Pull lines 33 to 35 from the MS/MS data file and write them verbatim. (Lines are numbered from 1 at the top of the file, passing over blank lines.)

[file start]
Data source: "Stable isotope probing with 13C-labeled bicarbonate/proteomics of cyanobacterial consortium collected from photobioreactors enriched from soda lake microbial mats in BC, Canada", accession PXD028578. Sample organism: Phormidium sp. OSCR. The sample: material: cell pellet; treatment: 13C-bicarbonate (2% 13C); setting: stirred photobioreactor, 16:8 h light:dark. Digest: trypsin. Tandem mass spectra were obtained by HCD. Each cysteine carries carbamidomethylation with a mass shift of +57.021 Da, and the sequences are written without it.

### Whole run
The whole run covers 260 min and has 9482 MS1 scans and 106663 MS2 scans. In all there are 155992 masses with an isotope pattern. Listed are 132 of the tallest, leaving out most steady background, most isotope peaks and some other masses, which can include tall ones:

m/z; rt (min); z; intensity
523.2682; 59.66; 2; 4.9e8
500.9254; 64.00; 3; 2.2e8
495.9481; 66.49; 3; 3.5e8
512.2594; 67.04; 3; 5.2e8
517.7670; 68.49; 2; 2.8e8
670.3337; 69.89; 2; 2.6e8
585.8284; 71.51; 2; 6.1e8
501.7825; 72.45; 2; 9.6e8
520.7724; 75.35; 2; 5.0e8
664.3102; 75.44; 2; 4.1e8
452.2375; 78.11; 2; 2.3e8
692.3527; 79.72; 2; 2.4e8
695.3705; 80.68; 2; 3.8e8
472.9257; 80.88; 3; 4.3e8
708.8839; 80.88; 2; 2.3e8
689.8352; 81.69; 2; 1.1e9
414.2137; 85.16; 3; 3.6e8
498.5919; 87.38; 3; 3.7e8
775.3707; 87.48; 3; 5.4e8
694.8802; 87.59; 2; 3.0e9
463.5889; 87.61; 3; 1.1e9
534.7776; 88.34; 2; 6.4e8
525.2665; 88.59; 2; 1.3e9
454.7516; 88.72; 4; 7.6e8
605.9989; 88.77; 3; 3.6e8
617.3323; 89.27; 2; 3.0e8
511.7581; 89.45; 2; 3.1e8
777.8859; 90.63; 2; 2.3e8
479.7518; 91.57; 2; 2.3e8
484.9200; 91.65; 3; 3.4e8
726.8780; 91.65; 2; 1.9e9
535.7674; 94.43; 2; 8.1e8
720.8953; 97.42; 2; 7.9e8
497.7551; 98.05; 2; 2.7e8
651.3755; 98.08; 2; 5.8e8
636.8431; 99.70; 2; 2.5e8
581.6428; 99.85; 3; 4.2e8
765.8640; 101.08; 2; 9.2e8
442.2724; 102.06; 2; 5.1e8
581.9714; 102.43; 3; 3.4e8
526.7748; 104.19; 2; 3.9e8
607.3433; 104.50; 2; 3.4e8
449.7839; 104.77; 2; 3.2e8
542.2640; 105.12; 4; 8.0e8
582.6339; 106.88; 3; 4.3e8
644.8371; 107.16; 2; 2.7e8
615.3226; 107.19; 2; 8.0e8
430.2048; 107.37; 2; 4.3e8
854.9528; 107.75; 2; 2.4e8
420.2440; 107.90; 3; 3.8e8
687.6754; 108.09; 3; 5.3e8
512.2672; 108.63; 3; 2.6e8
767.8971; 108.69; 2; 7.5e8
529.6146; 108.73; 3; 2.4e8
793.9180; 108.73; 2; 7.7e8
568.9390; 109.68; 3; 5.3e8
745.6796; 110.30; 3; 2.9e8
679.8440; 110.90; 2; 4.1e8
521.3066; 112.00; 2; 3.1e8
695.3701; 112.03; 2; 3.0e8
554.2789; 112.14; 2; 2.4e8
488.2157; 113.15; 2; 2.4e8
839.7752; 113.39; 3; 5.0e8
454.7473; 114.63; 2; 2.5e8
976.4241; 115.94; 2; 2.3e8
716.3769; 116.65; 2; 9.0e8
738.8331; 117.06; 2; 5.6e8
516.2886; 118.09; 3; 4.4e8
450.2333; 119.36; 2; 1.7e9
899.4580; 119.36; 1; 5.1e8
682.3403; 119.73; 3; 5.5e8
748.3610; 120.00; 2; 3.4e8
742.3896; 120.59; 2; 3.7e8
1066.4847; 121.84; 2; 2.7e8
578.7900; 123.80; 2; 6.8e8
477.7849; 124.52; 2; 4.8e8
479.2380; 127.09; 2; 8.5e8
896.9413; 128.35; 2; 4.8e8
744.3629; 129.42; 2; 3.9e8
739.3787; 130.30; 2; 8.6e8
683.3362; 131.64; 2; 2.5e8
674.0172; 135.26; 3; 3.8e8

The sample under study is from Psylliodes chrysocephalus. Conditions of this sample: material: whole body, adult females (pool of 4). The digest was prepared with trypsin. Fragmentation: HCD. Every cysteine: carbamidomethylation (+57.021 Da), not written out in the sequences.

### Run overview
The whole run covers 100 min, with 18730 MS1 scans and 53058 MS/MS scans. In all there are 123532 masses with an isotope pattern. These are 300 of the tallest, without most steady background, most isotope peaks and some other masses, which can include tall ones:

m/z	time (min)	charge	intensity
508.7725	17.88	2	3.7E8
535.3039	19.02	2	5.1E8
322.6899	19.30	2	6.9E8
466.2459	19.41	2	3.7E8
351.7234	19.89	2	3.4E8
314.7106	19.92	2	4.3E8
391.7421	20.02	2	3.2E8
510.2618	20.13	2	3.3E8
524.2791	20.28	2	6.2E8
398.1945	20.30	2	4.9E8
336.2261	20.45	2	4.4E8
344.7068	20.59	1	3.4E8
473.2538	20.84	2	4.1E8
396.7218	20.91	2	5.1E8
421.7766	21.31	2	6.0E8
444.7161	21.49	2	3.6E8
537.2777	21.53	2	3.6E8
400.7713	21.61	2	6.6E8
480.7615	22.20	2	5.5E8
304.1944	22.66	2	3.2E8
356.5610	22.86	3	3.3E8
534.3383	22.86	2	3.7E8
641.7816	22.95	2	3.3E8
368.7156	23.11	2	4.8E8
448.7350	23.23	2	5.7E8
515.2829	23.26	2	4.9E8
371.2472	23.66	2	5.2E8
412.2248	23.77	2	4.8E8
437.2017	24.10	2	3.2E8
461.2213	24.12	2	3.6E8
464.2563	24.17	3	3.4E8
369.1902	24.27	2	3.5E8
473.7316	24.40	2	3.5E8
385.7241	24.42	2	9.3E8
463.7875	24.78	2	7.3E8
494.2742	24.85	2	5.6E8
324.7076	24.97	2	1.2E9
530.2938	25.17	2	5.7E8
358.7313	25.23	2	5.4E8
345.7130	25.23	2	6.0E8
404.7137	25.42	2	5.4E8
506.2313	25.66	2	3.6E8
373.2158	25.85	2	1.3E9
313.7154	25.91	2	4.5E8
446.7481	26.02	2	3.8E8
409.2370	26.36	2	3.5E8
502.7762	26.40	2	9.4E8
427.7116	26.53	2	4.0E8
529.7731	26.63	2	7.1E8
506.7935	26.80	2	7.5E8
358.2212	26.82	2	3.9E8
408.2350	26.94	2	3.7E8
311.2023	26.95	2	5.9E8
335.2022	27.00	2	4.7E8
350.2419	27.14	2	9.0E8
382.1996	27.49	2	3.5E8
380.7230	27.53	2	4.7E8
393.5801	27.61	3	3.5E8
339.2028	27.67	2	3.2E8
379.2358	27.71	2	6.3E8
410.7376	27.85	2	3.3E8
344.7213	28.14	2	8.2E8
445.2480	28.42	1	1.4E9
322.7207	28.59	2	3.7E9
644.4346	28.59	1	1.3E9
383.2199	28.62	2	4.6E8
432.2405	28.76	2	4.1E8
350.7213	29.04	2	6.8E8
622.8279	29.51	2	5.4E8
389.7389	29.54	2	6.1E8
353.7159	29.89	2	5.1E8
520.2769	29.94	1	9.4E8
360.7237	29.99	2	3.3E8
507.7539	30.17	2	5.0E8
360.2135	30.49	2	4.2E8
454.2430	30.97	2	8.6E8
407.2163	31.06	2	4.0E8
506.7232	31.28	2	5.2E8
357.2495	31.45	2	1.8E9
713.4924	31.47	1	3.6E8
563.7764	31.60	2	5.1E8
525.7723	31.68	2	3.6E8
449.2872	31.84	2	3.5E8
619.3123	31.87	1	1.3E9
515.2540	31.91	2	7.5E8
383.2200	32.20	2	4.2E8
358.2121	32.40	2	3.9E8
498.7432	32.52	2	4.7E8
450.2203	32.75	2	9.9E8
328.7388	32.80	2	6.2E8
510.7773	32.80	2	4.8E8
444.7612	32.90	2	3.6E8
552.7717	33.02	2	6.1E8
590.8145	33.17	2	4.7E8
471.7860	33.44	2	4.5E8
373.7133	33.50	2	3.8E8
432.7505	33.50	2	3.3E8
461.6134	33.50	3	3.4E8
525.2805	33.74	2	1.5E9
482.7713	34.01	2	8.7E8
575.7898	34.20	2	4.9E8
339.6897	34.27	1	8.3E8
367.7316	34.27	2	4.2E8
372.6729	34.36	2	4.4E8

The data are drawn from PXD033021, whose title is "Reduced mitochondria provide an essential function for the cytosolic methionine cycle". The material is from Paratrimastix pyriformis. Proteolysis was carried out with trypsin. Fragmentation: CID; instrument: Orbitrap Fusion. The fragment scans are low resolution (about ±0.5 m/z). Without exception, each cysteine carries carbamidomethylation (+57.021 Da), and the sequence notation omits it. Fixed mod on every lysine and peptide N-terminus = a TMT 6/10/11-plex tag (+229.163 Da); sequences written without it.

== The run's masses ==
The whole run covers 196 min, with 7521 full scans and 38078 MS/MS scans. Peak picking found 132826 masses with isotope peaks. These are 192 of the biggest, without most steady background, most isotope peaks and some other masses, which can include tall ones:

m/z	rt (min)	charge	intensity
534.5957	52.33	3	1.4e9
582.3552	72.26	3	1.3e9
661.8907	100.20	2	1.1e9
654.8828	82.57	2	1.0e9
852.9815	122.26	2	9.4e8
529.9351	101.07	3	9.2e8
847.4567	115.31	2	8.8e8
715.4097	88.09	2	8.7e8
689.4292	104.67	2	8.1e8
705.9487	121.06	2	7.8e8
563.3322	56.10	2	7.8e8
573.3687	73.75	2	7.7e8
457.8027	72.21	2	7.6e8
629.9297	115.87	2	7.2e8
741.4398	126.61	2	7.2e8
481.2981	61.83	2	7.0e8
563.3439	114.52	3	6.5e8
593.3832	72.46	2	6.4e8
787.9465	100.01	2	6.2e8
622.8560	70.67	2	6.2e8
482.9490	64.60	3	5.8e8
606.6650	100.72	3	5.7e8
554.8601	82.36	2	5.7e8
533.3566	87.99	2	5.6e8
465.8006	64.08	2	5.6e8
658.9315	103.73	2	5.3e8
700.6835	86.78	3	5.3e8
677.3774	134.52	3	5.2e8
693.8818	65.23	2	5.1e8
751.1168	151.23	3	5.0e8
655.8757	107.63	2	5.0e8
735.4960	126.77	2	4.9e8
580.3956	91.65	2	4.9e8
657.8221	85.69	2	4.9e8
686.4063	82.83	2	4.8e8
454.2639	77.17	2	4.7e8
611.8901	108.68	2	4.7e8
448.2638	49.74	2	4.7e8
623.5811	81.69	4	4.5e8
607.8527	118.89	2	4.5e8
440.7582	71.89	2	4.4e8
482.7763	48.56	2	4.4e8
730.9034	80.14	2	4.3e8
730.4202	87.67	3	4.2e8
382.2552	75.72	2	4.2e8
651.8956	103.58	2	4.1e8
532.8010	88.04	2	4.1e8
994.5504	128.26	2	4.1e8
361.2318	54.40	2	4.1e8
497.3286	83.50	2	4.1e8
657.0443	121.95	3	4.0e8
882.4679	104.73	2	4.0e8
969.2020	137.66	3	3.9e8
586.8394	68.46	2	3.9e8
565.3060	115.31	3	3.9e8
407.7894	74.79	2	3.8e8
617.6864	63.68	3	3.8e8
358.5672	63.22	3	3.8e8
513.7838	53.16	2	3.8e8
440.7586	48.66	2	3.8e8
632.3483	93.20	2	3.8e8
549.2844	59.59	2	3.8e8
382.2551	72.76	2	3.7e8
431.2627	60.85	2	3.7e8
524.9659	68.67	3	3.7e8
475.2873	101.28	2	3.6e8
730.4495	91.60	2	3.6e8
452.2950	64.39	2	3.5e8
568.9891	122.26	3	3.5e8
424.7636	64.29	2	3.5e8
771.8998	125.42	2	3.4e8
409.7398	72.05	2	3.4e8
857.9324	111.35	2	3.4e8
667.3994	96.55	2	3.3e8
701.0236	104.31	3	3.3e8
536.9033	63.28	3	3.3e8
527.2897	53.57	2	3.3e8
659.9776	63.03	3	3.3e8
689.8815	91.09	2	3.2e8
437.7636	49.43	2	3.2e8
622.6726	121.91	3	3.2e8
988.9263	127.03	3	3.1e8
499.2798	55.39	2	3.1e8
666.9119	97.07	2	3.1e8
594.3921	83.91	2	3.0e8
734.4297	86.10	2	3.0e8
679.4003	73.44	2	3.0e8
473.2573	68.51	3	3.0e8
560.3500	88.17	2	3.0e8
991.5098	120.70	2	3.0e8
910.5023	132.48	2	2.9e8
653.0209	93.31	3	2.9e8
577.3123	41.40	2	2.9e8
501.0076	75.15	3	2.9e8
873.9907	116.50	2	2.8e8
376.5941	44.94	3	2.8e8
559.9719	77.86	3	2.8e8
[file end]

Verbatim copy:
479.7518; 91.57; 2; 2.3e8
484.9200; 91.65; 3; 3.4e8
726.8780; 91.65; 2; 1.9e9